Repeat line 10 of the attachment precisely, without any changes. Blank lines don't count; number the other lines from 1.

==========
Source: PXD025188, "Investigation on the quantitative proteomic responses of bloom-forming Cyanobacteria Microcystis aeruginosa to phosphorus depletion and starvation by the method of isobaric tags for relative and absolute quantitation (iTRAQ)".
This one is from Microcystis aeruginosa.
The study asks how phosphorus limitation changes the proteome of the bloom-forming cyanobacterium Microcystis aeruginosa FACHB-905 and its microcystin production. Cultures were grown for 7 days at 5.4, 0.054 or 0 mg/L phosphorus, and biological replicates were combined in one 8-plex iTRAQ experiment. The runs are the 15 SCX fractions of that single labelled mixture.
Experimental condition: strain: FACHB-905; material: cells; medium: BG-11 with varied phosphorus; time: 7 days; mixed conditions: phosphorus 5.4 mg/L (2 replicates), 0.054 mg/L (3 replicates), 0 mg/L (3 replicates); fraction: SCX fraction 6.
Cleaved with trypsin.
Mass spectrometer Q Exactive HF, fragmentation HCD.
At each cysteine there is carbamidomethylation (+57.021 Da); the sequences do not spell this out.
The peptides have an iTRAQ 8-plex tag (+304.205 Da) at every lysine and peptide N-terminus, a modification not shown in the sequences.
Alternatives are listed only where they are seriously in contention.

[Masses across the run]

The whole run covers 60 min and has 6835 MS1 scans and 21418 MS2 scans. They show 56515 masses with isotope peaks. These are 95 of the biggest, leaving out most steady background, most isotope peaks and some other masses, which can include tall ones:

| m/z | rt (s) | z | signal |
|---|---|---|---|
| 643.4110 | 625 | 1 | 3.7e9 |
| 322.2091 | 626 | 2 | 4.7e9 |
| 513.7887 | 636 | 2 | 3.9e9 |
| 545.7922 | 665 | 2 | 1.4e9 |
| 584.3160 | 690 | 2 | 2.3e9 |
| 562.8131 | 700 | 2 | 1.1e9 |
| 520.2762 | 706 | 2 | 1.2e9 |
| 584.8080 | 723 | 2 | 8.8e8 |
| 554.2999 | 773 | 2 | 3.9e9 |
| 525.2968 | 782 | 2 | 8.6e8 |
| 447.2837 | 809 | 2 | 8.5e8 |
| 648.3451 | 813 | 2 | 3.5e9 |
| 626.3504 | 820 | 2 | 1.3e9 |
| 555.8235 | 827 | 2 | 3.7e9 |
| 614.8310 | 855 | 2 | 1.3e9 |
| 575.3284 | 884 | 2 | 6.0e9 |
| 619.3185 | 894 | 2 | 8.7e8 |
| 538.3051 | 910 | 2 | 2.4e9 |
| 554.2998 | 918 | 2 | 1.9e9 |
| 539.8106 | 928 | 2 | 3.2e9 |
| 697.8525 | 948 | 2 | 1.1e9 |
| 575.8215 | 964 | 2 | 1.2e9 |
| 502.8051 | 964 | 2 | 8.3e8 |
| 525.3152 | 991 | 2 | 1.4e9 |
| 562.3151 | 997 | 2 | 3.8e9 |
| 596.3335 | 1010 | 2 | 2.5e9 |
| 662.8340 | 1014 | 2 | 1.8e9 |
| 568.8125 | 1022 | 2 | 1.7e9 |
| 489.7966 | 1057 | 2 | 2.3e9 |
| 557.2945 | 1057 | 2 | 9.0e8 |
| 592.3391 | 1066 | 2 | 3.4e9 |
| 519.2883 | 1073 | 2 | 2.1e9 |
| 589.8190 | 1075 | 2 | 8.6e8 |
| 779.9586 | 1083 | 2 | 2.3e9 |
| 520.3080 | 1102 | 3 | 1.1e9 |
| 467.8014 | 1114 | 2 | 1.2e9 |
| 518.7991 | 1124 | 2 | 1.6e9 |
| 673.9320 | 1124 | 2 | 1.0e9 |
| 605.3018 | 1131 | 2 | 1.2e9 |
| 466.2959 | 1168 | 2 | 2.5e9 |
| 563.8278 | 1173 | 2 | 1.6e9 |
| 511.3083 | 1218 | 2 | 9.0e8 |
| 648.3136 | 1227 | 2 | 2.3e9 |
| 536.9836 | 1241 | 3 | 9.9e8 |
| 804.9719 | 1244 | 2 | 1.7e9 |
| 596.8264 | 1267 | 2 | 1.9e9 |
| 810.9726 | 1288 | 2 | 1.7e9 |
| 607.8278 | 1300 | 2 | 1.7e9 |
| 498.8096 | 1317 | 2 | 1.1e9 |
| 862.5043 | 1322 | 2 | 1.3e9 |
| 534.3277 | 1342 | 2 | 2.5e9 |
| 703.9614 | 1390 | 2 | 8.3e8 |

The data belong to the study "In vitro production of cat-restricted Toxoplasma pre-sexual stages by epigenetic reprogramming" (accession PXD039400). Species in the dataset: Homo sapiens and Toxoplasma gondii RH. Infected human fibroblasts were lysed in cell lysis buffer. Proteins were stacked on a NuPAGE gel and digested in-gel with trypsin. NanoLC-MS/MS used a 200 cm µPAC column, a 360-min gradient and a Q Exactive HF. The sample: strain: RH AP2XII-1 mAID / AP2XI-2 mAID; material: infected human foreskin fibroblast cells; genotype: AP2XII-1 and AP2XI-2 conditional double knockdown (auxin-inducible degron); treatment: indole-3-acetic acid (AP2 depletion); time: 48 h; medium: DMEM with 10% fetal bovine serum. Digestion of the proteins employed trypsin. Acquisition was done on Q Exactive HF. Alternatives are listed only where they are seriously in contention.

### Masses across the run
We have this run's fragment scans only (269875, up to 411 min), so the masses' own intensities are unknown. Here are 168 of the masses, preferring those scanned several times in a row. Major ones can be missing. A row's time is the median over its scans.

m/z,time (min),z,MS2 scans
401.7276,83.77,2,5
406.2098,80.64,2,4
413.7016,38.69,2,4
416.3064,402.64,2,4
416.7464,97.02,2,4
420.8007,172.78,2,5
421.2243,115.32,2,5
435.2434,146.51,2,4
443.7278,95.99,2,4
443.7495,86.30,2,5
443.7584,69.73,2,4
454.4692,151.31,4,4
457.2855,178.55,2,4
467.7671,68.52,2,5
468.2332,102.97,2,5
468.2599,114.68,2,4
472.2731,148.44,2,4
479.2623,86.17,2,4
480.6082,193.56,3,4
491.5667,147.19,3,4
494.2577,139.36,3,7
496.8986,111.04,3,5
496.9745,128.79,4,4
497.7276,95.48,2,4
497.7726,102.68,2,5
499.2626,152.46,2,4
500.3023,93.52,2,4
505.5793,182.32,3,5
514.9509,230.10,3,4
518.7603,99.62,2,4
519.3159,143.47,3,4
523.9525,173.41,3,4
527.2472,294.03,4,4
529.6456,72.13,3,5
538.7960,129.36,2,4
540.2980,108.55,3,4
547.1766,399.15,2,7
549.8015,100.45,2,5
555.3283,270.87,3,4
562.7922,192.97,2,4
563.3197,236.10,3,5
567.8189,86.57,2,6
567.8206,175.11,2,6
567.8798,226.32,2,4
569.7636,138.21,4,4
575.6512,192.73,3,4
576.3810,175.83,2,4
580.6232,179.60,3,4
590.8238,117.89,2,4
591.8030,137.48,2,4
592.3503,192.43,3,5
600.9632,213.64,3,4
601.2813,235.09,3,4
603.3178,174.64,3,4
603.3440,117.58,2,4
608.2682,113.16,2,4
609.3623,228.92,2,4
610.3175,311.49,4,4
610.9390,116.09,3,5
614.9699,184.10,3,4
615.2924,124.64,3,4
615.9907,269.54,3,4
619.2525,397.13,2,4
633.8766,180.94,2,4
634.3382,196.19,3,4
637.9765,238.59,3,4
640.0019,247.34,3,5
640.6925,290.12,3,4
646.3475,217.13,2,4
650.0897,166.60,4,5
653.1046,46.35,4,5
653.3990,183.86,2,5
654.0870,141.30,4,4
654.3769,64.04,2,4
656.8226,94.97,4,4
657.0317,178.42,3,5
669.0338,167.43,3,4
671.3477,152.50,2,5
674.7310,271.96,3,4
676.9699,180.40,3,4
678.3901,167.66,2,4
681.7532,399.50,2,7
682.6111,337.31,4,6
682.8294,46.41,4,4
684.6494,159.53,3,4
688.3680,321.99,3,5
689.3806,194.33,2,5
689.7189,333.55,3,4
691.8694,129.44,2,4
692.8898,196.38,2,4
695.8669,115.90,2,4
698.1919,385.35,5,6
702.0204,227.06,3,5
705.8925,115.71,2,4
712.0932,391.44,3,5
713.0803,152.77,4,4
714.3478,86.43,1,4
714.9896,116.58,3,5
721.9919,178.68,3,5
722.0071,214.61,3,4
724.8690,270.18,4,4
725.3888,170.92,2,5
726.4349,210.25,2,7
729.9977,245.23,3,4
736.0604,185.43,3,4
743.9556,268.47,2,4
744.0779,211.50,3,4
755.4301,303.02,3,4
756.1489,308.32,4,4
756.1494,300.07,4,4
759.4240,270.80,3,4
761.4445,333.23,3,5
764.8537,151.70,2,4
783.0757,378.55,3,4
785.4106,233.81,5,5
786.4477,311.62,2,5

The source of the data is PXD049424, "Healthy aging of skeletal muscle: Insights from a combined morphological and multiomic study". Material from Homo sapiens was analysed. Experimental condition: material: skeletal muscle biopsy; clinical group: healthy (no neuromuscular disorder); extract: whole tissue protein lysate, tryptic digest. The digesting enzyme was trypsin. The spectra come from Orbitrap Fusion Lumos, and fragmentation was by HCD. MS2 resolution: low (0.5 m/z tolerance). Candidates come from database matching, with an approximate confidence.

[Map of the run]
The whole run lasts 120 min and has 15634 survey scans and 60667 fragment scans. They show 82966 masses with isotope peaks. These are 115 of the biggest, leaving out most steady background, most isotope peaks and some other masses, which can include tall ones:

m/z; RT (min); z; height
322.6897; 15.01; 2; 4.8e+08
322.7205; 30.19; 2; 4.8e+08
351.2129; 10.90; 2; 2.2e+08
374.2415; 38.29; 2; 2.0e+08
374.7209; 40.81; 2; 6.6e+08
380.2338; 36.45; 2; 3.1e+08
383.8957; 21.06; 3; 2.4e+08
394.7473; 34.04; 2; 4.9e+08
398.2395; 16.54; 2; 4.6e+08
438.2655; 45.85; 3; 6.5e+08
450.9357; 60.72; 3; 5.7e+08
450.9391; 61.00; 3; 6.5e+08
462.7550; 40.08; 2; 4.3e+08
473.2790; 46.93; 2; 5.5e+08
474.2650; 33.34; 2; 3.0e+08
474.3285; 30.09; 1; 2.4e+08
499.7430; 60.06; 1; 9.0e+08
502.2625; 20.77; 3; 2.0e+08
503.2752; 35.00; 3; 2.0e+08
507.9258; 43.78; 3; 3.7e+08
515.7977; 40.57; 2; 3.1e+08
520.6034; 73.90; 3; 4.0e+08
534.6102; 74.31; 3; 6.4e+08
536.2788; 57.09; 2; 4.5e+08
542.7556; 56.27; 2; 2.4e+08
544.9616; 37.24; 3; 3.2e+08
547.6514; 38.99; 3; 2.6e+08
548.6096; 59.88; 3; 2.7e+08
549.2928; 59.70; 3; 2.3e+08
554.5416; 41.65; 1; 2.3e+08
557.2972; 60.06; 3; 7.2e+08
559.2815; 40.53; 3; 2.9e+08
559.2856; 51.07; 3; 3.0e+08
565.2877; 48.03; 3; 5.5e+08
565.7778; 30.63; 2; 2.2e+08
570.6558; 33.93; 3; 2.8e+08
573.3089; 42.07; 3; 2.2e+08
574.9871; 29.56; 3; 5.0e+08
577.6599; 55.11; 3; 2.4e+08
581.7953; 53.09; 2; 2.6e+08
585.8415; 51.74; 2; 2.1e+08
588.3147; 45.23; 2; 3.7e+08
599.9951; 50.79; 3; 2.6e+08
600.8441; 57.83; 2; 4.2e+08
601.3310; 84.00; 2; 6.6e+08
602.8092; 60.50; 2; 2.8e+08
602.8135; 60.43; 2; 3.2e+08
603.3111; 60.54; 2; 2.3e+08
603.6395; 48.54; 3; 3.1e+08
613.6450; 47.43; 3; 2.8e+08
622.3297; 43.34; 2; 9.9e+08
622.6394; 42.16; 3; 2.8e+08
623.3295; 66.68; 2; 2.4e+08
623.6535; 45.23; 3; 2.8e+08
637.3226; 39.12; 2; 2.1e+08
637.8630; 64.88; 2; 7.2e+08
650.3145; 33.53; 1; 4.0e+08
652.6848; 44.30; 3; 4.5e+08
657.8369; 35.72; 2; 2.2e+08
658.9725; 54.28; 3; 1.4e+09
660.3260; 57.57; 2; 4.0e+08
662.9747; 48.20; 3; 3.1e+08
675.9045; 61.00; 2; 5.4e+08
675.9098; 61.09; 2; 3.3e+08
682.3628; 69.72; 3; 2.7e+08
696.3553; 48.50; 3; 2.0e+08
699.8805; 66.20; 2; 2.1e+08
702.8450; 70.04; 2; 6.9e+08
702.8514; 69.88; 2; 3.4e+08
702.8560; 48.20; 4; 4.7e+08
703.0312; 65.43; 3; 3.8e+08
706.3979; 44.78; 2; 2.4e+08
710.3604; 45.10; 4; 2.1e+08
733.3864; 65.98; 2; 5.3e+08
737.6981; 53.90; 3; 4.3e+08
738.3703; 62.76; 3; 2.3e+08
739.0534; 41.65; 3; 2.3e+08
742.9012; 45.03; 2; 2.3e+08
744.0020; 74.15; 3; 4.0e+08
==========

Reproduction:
[Masses across the run]